Whether you are taking the Holiday Challenge for the first time or you are a veteran nutritarian, rich holiday foods packed with oils, animal products, white flour, and sugar may look tempting to you. Maybe tempting enough for you to say to yourself “It’s just for today, just this one meal. I’ll go back to my healthy nutritarian diet tomorrow – one unhealthy meal can’t possibly harm me.” Is that true?
Aside from the fact that a single low-nutrient meal may awaken old addictive drives that could then lead to many more low-nutrient meals, a single meal is enough to cause damage to your cardiovascular system. As Dr. Fuhrman mentioned in his recent Twitter chat , there are more cardiac deaths on December 25, 26, and January 1 than any other days of the year.1 This sobering observation suggests that overindulging at a holiday meal can be extremely hazardous to your heart.
First, I’d like to define the phrase “ endothelial function ,” which will be used frequently in this post: The endothelium is a specialized layer of cells that forms the inner lining of all blood vessels. Endothelial cells produce nitric oxide and other substances that regulate blood pressure, maintain balance between pro-thrombotic (blood clotting) and anti-thrombotic mechanisms, and act as a selective barrier between the blood and surrounding tissues. The functions of the endothelium are crucial; endothelial dysfunction is an early event in atherosclerotic plaque development and cardiovascular disease.2
Meat, cheese, and oils. Fifteen years ago, a study reported that eating a high saturated fat, high animal product meal impaired endothelial function for four hours following the meal, and this effect has been confirmed in the literature over and over.3,4 For example, a study presented earlier this year reported the detrimental effects of a sausage, egg and cheese breakfast sandwich on endothelial function.5 In addition to impaired endothelial function, single low-nutrient, high fat meals have been reported to induce insulin resistance, increase circulating adhesion molecules (which allows excess LDL and inflammatory cells to enter the vessel wall – a contributor to atherosclerosis), induce oxidative stress, and deplete the body’s circulating antioxidants.6-8 The detrimental effects of a high saturated fat meal on endothelial function are believed to occur via oxidative stress and activation of pro-inflammatory pathways.4,9 Although most of the studies have focused on high saturated fat meals, there is also evidence that animal protein and excess oils (high in omega-6 fatty acids) may also negatively affect the endothelium and induce oxidative stress.10,11
Bread, pasta, and sugary desserts. For a refresher on some of the harms of added sugar, revisit Dr. Klaper’s post from last year’s Holiday Challenge. In addition to those effects, refined carbohydrate is just as harmful to endothelial function as saturated fat. Refined carbohydrates cause dangerous spikes in blood glucose – repeated spikes over time promote diabetes and other chronic diseases, but what about a single high glycemic meal? Acute hyperglycemia (short term elevated blood glucose after a single refined carbohydrate-rich meal) has been shown to impair endothelial function, promote blood clotting (which increases heart attack risk), induce oxidative stress and deplete circulating antioxidants, increase blood pressure, increase circulating adhesion molecules, impair the body’s ability to fight infection, and decrease blood flow to the heart.7,12-17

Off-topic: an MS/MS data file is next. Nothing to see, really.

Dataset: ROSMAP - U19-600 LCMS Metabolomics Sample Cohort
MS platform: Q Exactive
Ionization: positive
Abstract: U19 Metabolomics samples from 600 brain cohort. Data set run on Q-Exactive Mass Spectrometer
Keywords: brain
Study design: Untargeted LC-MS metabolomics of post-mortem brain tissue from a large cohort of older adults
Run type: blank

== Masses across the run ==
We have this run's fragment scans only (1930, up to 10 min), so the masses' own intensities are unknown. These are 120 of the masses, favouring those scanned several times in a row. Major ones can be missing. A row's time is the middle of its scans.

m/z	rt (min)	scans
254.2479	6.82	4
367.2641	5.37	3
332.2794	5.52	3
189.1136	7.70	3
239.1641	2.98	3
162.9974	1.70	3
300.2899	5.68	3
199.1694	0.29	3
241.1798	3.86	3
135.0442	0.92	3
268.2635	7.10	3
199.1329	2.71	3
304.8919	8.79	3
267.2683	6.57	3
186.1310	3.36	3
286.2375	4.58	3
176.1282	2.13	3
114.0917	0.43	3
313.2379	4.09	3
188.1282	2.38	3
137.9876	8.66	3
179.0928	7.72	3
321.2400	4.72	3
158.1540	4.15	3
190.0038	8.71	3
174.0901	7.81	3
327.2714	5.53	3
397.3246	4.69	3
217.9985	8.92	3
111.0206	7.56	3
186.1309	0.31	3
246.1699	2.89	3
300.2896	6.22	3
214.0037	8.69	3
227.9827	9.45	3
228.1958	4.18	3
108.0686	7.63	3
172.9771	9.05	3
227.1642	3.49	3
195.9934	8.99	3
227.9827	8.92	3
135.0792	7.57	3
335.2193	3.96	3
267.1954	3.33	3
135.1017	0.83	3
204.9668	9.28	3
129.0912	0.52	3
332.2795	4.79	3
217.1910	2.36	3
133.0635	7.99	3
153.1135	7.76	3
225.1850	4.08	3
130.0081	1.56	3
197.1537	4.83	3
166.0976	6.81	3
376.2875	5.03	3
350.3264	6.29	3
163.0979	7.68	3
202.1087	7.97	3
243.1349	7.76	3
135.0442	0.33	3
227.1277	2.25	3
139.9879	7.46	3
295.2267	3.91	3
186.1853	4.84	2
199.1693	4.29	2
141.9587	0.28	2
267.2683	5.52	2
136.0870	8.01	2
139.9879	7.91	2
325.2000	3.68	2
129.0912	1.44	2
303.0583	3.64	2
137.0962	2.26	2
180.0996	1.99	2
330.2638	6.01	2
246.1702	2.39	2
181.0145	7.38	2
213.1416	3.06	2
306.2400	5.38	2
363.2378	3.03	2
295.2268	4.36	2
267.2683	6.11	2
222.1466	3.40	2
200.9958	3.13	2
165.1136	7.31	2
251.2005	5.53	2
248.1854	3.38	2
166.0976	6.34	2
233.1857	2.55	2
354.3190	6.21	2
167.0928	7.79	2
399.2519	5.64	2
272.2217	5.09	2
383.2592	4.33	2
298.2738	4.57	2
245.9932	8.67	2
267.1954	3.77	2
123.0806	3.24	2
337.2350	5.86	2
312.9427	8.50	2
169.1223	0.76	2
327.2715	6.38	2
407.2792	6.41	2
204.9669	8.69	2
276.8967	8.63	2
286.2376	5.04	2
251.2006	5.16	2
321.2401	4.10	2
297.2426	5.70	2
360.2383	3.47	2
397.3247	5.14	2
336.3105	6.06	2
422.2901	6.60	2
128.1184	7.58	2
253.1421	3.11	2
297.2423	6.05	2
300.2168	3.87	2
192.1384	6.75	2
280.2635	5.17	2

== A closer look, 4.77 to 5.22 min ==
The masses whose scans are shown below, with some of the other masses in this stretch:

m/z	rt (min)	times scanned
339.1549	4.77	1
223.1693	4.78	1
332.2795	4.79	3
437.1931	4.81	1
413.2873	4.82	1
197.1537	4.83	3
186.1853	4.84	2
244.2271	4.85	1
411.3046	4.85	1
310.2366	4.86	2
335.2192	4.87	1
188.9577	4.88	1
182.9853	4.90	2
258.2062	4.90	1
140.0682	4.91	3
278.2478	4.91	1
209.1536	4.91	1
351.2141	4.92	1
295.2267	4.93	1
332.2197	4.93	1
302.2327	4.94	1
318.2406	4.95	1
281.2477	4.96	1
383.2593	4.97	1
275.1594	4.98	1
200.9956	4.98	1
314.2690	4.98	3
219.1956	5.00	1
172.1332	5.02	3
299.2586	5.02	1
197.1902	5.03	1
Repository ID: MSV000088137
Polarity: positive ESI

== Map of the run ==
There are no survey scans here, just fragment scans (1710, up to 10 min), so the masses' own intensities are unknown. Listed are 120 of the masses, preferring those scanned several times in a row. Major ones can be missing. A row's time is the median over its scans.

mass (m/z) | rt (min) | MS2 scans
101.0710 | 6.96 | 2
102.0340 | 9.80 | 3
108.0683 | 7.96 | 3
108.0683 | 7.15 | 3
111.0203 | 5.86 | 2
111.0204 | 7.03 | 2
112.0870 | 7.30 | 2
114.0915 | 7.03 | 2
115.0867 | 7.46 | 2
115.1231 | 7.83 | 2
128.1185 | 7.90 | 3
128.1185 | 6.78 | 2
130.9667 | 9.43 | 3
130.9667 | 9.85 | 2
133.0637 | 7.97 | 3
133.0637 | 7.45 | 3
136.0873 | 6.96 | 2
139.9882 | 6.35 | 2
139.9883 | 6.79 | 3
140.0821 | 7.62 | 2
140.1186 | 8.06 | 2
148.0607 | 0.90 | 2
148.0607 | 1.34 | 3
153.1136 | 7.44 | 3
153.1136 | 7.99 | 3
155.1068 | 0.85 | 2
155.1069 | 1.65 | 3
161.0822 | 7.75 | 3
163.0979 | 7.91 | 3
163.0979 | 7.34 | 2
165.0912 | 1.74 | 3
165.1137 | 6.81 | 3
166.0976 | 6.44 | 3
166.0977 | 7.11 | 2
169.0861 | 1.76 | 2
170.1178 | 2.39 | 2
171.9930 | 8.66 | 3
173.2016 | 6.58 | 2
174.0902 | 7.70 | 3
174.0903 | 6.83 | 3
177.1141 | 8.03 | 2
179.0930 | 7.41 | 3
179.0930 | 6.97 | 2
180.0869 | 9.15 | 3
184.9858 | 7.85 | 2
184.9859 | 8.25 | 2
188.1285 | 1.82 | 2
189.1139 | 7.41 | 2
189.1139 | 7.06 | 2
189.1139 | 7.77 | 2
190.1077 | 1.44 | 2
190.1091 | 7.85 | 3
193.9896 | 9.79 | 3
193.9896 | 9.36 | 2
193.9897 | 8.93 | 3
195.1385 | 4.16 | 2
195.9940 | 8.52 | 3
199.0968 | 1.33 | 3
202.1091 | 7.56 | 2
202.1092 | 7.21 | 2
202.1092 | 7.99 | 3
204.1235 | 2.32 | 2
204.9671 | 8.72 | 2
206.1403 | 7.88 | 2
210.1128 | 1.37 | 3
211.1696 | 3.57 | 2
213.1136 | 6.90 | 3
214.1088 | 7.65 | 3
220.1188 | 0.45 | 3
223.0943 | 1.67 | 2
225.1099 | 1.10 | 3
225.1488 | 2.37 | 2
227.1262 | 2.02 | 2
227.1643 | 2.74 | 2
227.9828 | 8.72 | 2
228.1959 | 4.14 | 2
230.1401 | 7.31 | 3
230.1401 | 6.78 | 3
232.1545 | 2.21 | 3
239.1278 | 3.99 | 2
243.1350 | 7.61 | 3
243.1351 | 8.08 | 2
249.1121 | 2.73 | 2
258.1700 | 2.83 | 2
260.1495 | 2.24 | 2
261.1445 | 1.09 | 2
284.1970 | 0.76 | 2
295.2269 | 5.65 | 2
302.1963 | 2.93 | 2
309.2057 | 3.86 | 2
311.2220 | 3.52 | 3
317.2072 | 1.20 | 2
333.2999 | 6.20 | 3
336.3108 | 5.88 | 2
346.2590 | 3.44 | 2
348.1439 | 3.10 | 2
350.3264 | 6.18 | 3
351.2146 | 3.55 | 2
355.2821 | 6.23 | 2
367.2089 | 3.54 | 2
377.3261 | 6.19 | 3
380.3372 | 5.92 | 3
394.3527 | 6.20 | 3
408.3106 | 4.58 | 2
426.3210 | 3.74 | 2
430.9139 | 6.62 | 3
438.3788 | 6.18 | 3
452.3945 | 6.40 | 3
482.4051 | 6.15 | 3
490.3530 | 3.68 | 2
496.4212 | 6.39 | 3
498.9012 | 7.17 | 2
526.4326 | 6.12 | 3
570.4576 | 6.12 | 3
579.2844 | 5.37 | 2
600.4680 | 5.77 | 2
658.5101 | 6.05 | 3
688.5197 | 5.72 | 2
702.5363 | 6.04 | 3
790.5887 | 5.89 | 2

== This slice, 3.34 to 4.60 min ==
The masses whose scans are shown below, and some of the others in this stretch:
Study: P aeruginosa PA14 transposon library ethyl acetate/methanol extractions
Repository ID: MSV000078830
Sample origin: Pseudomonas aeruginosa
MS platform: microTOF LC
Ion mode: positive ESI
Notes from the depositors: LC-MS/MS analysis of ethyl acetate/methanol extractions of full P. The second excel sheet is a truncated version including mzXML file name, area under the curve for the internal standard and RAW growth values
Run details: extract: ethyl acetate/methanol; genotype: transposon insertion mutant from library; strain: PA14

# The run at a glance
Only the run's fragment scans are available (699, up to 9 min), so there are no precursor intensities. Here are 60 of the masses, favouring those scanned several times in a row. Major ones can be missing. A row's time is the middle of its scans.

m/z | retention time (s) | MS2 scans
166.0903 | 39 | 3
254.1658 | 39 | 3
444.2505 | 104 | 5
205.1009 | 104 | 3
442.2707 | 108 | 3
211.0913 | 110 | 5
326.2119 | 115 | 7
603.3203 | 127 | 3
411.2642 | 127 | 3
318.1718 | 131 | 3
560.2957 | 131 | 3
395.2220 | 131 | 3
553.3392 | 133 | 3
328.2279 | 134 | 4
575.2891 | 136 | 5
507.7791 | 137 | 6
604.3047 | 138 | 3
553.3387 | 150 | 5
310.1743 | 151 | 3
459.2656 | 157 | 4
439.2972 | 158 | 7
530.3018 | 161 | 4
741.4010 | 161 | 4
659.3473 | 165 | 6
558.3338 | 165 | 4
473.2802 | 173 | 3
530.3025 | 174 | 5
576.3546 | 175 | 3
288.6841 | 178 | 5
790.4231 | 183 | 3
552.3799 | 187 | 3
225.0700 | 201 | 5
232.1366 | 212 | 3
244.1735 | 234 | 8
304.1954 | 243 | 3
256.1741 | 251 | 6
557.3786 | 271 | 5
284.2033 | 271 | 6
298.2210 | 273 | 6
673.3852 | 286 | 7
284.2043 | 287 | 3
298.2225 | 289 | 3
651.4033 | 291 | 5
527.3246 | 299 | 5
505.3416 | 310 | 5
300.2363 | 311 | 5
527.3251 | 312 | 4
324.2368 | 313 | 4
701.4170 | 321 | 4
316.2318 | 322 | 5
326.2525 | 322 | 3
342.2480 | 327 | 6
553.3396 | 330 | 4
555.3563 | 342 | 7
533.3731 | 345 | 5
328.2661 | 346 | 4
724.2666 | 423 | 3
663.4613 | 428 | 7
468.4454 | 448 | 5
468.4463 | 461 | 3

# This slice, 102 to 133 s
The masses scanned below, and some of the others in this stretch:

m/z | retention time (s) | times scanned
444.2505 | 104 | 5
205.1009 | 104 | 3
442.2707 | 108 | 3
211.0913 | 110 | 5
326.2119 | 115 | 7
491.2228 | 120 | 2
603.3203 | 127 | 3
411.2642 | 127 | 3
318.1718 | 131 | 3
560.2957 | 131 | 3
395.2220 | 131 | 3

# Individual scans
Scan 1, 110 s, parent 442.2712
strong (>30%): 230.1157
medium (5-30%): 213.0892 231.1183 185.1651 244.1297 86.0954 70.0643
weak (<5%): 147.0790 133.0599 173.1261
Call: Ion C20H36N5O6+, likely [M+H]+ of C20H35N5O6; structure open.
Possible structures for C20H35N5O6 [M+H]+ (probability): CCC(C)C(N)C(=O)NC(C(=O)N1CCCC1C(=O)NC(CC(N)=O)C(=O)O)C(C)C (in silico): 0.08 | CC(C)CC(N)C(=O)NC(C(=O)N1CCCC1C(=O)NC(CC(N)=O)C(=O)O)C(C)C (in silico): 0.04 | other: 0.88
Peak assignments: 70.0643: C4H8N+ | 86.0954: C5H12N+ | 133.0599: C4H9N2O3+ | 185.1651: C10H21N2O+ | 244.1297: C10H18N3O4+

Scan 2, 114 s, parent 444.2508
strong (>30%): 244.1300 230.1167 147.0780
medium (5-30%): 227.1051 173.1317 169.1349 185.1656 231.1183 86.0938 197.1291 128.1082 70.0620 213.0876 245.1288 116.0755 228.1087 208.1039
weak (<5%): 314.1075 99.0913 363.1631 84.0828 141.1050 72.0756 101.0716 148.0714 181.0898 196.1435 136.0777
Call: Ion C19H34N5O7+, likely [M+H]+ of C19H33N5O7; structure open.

Salty snacks , beer, and wine. A single high salt meal impairs endothelial function, just like high saturated fat or high sugar meals, and alcohol magnifies the increase in blood glucose from a refined carbohydrate-rich meal.18,19
When I see a fatty, sugary dessert, I try to think up some scary images to deter myself from indulging – here are some examples:
…and I stick with my G-BOMBS . But that doesn’t mean that I have to choose between excellent health and tasty food. I get the best of both worlds - I enjoy preparing and serving a special dish for the holidays, while sharing health-promoting foods with my friends and family. And if I bring a nutritarian dessert, I don’t have to conjure up scary images of what an unhealthy dessert will do to my body; the nutritarian option is always far more appetizing! For the past few family holidays, I’ve made apple pie, key lime pie , raw chocolate pudding pie, and pumpkin chai ice cream. Trust me – no one missed the sugar, oil, or white flour!
Layered Sweet Potatoes with Rosemary Cream Sauce
1 medium sweet potato
1 small winter squash, such as butternut or dumpling
1 large red onion
16 ounces cremini mushrooms
1.5 cups cooked white beans
2 tablespoons raw tahini or cashew butter
5 cloves garlic
1/3 cup nutritional yeast
1 cup water
2 teaspoons dried rosemary (or 1-2 Tablespoons fresh rosemary)
1/2 teaspoon dried sage
1/4 teaspoon black pepper
1. Preheat oven to 350 F
2. Slice the sweet potato, squash, red onion, and mushrooms thinly (preferably with a mandoline).
3. Combine the remaining ingredients in a high-power blender and blend until creamy.
4. Spread a thin layer of rosemary cream sauce on the bottom of a 9x13 pan.
5. Layer one-third of each ingredient, and repeat to make three layers.
6. Bake at 350 for 40 minutes, then turn down heat to 300 and bake an additional 30 minutes.
1. Kloner RA. The "Merry Christmas Coronary" and "Happy New Year Heart Attack" phenomenon. Circulation 2004;110:3744-3745.